From the Isn’t It Cool files: one of the most important Buddhist institutions of learning in history is about to be rebuilt. Thanks to news from Noel of the Southeast Asian Archaeology Weblog.
The site is the ancient Dong Duong Buddhist College, built in ancient Champa, and hence on the crucially important sea routes between China and India (and beyond). Many important Buddhist travelers stopped, stayed, studied, and taught at Dong Duong. The Encyclopedia Brittanica writes of Dong Duong that
Apart from My Son there are one or two other sites in north and central Vietnam where Cham art was made in quantity. The most important of these is Dong Duong, in Quang Nam. It is a ruined Buddhist monastery complex of the late 9th century, conceived on the most beautifully elaborated plan of structured space in Champa. The architectural detail is distinguished from the My Son work by its greater emphasis upon the plasticity of architectural elements such as angle pilasters and porticoes. The circuit wall was about half a mile (1 km) long and once contained many shrines dedicated to Buddhist deities. It is possible that, when this complex of brick courts, halls, and gate pavilions was intact, it may have resembled very closely the contemporary Buddhist monasteries of northeastern India.
Dong Duong is a total mess at the moment: Continue reading
following is an excerpt from the beginning of a wonderful short article on spirit possession among the Cham in Cambodia by Emiko Stock, an anthropologist working with and on the Cham for over a decade now. The article deals with a host of important issues, though as a newspaper piece rather than an academic one, these are largely alluded to. Can’t wait to read more from Ms. Stock! Continue reading
David Lempert, whose distressingly hilarious and obviously self-authored wikipedia page is today’s must read, was mentioned in these pages briefly a few days ago, in which I characterized him as a person promoting a Cham homeland, and compared him to people who know better.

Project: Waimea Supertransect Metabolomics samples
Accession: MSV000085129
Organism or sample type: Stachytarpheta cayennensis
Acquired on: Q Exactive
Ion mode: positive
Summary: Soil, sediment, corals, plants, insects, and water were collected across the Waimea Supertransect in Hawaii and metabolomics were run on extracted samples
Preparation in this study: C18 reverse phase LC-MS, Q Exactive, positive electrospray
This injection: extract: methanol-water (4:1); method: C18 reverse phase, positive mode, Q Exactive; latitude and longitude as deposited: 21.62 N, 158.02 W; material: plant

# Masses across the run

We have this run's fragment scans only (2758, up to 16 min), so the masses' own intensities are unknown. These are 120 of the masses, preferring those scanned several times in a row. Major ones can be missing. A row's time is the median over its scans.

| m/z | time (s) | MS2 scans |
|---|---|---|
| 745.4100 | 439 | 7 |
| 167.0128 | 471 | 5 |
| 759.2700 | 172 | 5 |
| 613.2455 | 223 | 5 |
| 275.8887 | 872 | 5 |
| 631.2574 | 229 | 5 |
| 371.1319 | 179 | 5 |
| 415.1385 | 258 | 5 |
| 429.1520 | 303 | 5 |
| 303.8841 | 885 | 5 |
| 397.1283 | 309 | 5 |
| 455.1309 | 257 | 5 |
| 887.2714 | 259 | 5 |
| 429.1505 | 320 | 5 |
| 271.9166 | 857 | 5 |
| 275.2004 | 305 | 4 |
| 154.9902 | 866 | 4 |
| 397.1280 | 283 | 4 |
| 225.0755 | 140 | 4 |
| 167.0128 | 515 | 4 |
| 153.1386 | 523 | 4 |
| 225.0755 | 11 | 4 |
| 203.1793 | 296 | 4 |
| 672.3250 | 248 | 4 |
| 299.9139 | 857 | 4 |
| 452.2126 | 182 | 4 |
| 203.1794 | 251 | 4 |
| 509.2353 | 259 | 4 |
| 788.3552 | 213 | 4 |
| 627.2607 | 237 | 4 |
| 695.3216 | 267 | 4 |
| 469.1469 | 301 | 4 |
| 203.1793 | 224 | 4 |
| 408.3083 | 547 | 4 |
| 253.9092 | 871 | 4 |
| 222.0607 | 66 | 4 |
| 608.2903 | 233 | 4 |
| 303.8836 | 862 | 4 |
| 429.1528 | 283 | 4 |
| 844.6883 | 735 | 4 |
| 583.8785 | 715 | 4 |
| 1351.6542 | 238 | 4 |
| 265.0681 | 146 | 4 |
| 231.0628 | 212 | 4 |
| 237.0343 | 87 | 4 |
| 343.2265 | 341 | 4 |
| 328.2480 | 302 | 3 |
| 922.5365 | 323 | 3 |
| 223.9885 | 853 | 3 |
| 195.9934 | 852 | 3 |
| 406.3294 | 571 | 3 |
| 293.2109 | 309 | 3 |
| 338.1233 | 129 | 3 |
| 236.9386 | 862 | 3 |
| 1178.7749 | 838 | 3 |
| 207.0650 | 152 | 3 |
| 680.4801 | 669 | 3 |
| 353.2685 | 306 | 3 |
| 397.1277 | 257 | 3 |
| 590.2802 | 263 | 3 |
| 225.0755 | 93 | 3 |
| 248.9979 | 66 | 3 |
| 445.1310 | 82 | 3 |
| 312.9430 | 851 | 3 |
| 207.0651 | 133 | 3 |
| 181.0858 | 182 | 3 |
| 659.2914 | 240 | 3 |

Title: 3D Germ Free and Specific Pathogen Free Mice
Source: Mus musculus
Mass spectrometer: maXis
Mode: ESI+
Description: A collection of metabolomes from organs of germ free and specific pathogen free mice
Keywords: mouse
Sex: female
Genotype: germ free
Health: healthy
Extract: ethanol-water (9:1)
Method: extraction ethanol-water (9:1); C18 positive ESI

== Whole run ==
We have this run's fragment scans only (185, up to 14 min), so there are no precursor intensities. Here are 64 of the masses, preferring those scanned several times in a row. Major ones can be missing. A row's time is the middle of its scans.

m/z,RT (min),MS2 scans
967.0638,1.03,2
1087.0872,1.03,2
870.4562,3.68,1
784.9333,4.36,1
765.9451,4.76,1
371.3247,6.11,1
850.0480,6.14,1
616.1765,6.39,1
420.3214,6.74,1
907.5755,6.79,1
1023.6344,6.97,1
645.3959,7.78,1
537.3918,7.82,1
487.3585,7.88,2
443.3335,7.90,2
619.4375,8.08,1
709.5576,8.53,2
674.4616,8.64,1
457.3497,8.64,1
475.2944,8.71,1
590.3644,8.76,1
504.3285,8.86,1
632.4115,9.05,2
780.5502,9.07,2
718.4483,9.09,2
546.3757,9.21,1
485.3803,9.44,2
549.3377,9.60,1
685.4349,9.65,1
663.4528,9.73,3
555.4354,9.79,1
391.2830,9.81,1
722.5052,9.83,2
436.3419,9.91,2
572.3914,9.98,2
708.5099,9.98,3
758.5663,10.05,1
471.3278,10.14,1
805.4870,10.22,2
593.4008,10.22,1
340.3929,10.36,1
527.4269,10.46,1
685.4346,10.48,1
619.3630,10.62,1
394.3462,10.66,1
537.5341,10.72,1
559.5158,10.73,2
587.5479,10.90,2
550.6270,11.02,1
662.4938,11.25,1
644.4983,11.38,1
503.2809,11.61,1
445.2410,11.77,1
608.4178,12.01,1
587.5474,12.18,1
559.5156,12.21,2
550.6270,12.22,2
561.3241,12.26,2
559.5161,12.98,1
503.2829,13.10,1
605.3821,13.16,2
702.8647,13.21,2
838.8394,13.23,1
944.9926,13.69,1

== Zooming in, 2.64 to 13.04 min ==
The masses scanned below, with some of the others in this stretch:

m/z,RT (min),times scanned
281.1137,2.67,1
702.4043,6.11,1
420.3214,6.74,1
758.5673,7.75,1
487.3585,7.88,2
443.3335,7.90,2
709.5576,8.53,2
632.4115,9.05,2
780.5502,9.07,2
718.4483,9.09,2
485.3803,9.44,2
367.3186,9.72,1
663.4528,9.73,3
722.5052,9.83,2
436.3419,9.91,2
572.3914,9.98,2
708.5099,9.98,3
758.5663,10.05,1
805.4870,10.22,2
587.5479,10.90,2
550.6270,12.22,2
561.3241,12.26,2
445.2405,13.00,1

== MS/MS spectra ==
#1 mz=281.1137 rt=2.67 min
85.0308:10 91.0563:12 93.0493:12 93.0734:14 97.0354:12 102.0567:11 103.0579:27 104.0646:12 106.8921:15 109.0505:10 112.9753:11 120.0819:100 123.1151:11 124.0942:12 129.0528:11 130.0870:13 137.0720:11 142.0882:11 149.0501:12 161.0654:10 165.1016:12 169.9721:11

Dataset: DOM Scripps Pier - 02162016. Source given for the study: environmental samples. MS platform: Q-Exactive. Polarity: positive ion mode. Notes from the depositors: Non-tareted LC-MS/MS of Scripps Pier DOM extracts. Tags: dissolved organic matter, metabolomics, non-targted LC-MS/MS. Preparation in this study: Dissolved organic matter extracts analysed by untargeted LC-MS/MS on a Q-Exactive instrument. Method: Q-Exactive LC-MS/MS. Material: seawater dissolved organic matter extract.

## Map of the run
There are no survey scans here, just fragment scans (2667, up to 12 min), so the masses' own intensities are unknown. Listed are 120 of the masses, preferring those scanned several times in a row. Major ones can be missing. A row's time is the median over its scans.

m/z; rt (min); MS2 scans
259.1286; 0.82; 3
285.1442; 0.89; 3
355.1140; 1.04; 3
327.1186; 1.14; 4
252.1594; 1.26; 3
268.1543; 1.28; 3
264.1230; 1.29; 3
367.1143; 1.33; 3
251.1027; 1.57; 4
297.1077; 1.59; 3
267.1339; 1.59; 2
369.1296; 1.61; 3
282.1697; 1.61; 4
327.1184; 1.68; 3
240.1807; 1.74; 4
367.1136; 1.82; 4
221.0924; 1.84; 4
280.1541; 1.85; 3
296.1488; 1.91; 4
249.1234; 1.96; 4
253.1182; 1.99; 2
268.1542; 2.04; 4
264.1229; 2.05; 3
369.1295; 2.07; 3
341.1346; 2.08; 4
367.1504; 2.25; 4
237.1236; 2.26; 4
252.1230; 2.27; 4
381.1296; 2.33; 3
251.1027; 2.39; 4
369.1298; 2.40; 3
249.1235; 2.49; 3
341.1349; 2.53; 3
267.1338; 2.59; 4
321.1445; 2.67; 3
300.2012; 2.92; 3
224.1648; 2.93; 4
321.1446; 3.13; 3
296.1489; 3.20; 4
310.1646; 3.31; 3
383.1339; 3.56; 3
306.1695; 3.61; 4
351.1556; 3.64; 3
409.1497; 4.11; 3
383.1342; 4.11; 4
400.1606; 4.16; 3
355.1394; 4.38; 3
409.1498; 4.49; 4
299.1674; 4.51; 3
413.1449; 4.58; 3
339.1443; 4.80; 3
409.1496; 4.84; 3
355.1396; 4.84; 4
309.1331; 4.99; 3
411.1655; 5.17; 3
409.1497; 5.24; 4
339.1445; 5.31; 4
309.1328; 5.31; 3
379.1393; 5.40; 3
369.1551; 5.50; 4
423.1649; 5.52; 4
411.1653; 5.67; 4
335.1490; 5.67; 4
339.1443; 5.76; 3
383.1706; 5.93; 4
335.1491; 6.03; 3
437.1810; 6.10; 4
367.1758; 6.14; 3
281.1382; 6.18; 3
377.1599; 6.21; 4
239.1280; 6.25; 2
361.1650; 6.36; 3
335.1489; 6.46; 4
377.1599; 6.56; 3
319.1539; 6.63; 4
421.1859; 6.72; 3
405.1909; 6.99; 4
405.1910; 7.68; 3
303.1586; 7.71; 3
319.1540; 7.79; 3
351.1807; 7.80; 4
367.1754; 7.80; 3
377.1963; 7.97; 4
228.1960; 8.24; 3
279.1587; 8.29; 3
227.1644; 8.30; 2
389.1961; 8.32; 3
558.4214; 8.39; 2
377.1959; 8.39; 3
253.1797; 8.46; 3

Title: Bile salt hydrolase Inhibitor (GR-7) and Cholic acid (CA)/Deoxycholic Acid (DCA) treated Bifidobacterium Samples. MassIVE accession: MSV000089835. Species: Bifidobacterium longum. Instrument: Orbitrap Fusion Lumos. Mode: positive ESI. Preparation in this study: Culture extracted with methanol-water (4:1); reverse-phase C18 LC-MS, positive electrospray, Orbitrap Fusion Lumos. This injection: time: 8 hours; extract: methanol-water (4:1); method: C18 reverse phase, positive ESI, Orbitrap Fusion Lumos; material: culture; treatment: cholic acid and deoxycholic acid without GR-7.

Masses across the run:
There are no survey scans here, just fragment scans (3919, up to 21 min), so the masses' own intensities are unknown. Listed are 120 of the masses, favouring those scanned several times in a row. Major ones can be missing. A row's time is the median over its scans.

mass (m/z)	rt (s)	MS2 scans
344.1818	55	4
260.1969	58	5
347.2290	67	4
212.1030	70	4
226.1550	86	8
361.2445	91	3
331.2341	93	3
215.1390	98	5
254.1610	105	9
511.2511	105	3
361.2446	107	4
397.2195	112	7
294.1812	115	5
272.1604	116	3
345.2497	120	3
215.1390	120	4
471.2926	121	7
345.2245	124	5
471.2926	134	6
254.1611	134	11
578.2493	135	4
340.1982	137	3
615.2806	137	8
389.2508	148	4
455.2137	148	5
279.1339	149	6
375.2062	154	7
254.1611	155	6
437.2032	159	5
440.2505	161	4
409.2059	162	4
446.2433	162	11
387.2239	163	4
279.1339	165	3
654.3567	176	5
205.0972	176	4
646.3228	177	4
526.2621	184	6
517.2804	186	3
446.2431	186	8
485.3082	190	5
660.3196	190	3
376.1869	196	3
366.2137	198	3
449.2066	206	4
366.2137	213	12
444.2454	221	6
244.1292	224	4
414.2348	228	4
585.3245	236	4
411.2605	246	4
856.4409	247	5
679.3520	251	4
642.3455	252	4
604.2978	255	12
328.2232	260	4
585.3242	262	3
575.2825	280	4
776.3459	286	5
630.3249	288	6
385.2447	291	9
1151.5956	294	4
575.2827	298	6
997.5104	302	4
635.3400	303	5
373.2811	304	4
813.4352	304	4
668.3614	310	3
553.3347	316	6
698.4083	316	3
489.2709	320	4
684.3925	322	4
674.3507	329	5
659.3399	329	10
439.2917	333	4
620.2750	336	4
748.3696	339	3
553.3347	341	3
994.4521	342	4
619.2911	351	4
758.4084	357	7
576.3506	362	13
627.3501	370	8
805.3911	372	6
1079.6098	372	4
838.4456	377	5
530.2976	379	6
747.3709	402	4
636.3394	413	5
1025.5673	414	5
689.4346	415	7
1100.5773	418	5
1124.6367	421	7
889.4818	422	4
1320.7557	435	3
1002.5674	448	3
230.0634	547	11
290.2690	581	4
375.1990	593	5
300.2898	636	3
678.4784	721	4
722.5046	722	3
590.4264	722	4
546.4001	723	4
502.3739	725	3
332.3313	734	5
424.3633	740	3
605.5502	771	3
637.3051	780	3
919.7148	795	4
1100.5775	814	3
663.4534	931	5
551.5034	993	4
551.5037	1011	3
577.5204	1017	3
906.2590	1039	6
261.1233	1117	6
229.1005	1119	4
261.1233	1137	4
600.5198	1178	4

My qualifications on this discussion are extremely limited. I am a fluent Khmer speaker who conducted three years of fieldwork in Cambodia, one year of which was funded by the Fulbright-Hays Doctoral Dissertation Research Abroad fellowship, and some time of which was funded by the Center for Khmer Studies. I mention these sources of funding to indicate that I share some of Lempert’s funding. I received other funding as well, which is not apparently relevant to this discussion.
Some of my fieldwork included fieldwork in village Kompong Cham, a province inside of Cambodia (not, as Lempert implies, somehow a mixed border area with joint jurisdiction between Vietnam and Cambodia). I do not speak Cham, and although I teach in a religious studies department, my expertise does not include Islam. I do, however, have the capacity for critical thought, and have no dog in this fight. Continue reading
Ambassador Joseph Mussomeli was in Washington, D.C. last week, where he described Cambodian Cham Muslims as a “very peaceful and tolerant group,” and then immediately went on to discuss the serious concerns he had regarding their potential radicalization from “outside extremists.” Reported in Voice of America: (via KI-Media)
A lot of money was coming into Cambodia’s Chams from groups spreading a violent, intolerant form of Islam, which have a lot of resources and are attracted to poor communities.
I thought of saying something snarky about this, such as identifying a few other groups which “have a lot of resources and are attracted to poor communities,” such as USAID. Instead, I’ll attempt to be more mature on this page: I asked my friend Alberto Perez-Pereiro, currently doing research in Cambodia on the Cham, to contribute a short piece in response to the Ambassador’s comments. His judicious and thoughtful piece is below; I think it deserves serious attention. Alberto begins after the jump: Continue reading